When I can afford it, I prefer to buy organic and support Colin and his chicken friend’s plight to run around freely in the sun eating indigenous hazelnuts and getting drunk on sheep’s milk. Alas, at half the price, I am more likely to buy his caged-in cousins. But now that I live in Spain, I rarely have to make that choice as I am normally limited to one choice of chicken by teeny tiny “supermercados” around my house. At about a fifth the size of their American counterparts, they are not so super really. These stores–or Elderly Leisure Centers as I call them because of the roaming elderly that meet to chat and wait for the latest bargains to be posted–are devoid of most of the processed food that exists in the States, leaving the consumer with food that needs to be prepared. The dried garbanzo beans are to be soaked, the fresh fish salt and peppered, the oranges squeezed. All of this takes time. That’s why Spaniards, especially outside the big cities of Madrid and Barcelona, go home in the afternoon for lunch. The fish cannot cook itself!

But things are changing. Spain currently has the third-highest rate of childhood obesity in the world and processed foods are indeed swelling the aisles at the Americanized supermercados on the outskirts of town. Still here in Spain the Slow Food movement is nowhere to be found (because is that not the answer to all our inorganic problems?). Is that because here they already practice slow food–uncapitalized and without a movement? Maybe it will take many more years of fast food consumption to reach an apex when the public health alarm bell sounds and people start looking for an alternate lifestyle–all capitalized and with movement.  Maybe not. I have taken many road trips in Spain and it is difficult to find any food after 10 p.m. Why? Because the kitchen is closed; what other time are they supposed to make the gazpacho for the following day?

Europeans have a long history with the land on which they grow food. They are proud of their products and vehemently protect them. For example, Parmigano-Regiano cheese can only be called such if it comes from one of the clearly defined regions Emilia-Romagna and Mantova in Italy.  If it is produced one degree to the north or west, it legally cannot be called Parmigano-Regiano. The impostor is known by its pseudonym Parmesan. The real McCoy is registered as a protected designation of origin at the EU cheese headquarters in Brussels. It sounds absurd but if the purpose is to preserve the traditional methods of producing whatever product is in question, I say send out the product police. Parmesan from the Szechuan province does not have the same ring to it anyway.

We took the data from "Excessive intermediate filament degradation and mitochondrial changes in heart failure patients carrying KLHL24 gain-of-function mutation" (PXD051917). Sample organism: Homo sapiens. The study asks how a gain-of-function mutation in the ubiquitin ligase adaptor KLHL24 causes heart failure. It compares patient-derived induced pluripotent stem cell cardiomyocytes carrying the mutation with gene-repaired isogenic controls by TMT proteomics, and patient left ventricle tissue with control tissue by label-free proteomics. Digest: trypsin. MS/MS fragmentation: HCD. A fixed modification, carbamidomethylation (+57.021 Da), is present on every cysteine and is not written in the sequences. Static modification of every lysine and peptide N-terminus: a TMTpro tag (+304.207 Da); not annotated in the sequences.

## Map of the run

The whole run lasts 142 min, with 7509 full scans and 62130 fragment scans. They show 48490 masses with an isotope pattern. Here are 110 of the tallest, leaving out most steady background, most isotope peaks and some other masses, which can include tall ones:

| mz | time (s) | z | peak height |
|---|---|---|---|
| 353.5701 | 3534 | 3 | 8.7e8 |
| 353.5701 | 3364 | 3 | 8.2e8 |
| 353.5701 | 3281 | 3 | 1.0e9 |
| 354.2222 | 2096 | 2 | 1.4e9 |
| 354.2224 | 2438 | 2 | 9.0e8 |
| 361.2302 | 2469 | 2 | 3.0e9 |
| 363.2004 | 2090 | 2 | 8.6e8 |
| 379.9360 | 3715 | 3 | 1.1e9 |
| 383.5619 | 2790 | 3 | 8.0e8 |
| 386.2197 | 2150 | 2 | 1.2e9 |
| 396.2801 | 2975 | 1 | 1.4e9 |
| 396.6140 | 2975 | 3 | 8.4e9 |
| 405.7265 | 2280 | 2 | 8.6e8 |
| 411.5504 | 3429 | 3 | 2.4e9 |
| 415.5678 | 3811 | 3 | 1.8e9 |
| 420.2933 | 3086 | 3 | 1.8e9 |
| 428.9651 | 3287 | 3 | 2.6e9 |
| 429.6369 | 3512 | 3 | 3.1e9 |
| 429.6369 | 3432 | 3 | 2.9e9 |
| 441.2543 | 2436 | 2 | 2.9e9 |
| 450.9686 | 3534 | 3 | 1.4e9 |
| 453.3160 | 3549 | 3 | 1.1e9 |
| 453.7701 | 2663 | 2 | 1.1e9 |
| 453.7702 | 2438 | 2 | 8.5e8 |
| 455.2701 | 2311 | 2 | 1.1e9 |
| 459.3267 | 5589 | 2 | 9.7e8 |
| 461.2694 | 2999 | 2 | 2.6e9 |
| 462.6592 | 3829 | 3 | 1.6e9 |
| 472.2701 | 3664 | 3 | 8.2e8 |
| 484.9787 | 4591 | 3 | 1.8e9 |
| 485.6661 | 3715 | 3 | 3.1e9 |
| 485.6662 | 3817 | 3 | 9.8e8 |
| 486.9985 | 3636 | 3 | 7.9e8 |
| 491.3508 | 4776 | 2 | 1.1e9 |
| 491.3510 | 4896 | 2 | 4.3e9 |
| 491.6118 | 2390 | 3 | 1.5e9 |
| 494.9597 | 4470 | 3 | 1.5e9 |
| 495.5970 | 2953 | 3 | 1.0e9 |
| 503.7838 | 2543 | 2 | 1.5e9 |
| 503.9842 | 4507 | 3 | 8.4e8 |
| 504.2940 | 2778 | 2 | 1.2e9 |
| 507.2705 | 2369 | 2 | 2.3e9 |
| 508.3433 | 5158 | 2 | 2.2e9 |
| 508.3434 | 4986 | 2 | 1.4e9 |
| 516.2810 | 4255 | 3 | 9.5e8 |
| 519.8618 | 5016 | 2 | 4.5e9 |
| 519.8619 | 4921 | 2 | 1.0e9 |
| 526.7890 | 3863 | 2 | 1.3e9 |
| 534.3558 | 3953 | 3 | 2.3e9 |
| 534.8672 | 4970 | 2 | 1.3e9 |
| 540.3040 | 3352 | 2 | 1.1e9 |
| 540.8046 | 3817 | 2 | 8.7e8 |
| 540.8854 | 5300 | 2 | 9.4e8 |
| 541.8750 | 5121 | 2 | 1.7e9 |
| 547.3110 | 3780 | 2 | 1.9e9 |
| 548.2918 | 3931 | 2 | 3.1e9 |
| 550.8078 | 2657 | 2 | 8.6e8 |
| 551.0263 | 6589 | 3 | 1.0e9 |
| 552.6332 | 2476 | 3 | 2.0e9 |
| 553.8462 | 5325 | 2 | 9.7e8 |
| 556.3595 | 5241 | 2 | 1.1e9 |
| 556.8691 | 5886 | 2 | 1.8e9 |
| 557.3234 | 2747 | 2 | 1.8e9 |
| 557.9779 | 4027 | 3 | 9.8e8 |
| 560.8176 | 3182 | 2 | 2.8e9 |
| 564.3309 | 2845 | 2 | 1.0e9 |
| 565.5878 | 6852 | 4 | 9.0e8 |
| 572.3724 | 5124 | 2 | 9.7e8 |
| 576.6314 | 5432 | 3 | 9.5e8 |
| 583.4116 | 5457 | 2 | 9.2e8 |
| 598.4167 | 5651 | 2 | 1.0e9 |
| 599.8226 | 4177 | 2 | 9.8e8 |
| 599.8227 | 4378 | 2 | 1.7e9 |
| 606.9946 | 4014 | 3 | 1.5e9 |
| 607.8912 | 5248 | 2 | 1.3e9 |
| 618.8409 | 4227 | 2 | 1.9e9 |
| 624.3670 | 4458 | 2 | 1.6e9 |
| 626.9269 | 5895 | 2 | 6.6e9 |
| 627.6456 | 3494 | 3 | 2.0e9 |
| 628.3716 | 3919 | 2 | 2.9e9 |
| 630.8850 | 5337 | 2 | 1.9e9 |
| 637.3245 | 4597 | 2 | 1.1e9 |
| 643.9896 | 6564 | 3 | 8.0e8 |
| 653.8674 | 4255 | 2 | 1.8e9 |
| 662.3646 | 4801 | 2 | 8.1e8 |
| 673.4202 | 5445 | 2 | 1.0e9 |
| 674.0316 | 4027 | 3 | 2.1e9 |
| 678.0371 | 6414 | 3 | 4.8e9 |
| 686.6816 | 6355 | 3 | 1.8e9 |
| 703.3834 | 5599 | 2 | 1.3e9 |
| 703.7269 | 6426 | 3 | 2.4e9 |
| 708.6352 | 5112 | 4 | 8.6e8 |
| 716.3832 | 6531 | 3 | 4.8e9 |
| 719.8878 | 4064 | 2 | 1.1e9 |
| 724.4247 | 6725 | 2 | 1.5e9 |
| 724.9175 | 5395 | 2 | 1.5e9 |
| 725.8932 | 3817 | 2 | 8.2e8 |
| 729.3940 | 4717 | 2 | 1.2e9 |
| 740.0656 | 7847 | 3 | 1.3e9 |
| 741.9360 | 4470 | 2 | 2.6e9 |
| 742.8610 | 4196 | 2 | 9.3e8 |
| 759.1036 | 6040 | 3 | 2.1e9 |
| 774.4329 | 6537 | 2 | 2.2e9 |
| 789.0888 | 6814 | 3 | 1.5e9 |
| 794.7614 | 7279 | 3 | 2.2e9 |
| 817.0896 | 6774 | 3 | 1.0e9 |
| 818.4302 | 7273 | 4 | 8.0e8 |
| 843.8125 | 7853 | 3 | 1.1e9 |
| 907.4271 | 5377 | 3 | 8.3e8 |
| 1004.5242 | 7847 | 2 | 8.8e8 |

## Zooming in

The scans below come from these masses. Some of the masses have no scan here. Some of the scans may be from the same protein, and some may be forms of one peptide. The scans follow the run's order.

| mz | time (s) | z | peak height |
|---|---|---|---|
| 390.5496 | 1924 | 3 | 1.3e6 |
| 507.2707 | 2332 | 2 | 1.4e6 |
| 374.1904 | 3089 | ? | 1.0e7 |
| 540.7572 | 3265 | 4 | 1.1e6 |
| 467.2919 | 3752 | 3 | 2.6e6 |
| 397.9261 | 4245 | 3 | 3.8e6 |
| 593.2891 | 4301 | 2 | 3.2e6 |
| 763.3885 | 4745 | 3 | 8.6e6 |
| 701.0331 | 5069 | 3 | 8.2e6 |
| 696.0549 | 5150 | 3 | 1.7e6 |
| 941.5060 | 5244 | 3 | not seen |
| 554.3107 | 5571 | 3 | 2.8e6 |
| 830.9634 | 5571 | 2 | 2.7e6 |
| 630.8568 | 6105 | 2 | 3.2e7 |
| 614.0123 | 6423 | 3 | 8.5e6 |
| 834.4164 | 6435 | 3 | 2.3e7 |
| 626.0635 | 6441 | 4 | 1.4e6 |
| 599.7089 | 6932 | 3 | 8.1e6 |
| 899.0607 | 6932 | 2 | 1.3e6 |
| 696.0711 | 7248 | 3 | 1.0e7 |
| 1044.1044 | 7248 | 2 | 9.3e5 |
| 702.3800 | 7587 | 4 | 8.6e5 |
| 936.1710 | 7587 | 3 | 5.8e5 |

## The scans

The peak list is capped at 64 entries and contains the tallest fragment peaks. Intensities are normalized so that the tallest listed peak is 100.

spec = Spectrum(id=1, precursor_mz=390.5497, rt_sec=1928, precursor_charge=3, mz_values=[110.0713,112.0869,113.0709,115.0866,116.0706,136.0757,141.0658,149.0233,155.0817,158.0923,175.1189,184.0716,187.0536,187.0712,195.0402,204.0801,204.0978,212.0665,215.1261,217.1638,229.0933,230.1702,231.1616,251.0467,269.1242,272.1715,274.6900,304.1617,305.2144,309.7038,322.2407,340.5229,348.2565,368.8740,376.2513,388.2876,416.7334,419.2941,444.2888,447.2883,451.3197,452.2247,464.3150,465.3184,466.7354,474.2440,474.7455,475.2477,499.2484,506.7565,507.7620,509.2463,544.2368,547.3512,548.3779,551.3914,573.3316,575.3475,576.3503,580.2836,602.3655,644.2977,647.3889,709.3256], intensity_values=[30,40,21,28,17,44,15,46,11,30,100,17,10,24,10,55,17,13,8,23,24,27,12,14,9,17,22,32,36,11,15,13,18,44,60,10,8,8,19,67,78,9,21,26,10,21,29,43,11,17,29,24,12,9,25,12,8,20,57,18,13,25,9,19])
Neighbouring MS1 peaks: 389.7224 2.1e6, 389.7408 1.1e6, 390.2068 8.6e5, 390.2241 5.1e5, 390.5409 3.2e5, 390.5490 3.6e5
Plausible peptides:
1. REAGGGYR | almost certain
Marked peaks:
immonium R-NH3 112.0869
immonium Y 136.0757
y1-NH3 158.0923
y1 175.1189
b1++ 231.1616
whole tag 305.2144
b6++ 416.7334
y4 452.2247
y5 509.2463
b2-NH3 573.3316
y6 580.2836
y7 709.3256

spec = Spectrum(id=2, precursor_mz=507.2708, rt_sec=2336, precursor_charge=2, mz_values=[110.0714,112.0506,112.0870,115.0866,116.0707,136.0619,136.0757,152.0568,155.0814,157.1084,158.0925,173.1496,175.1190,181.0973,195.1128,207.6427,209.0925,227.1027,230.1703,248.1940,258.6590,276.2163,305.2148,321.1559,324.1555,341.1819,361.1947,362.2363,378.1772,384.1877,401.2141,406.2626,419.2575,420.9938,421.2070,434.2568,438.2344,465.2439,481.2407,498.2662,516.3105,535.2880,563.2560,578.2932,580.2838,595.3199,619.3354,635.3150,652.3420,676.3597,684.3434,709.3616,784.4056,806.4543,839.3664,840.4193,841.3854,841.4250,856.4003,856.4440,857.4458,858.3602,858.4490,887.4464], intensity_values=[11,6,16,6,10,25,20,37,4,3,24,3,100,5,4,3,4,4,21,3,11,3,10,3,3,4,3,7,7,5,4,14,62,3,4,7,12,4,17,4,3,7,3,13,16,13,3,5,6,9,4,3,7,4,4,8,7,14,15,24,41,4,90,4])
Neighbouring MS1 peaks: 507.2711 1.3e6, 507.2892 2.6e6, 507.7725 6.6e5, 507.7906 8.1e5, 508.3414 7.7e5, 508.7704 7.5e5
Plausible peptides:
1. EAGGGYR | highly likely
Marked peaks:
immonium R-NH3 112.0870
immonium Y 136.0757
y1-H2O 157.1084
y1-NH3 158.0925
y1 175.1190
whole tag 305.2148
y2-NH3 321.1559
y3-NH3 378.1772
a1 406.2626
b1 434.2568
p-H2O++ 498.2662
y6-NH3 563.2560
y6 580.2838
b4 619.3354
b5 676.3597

Soy Partidaria de Parmigiano

I do find some comfort in knowing that Colin may have grown up on a smaller farm as industrial farming is not as common in Spain. Still, in a country that kills bulls for sport, I cannot expect too much.  Next time maybe I will look for pollo de corral in support of my free-range friends. Now while I go to learn more about organic farming in Spain, please, have a glass of Volvoreta.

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2 thoughts on “Volvoreta: the Ecological Wine

  1. I had a chicken for lunch in Galicia that I actually did see before lunch. No disrespect to Portland but no contest with Spain. Spain is the real deal. Love your blog. Love what you are doing. Absorb all you can of the old world. I am training now for part 2 of the Camino. (takes a lot of training for an old guy who has walked in the old world!)
    cousin Roy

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    • If you had ‘a chicken’ and not just ‘chicken’, your lunch was probably a happy, sheeps-milk drunk little guy. Thanks for reading Roy. Keep me posted on the Camino Part II. xoxo, tu prima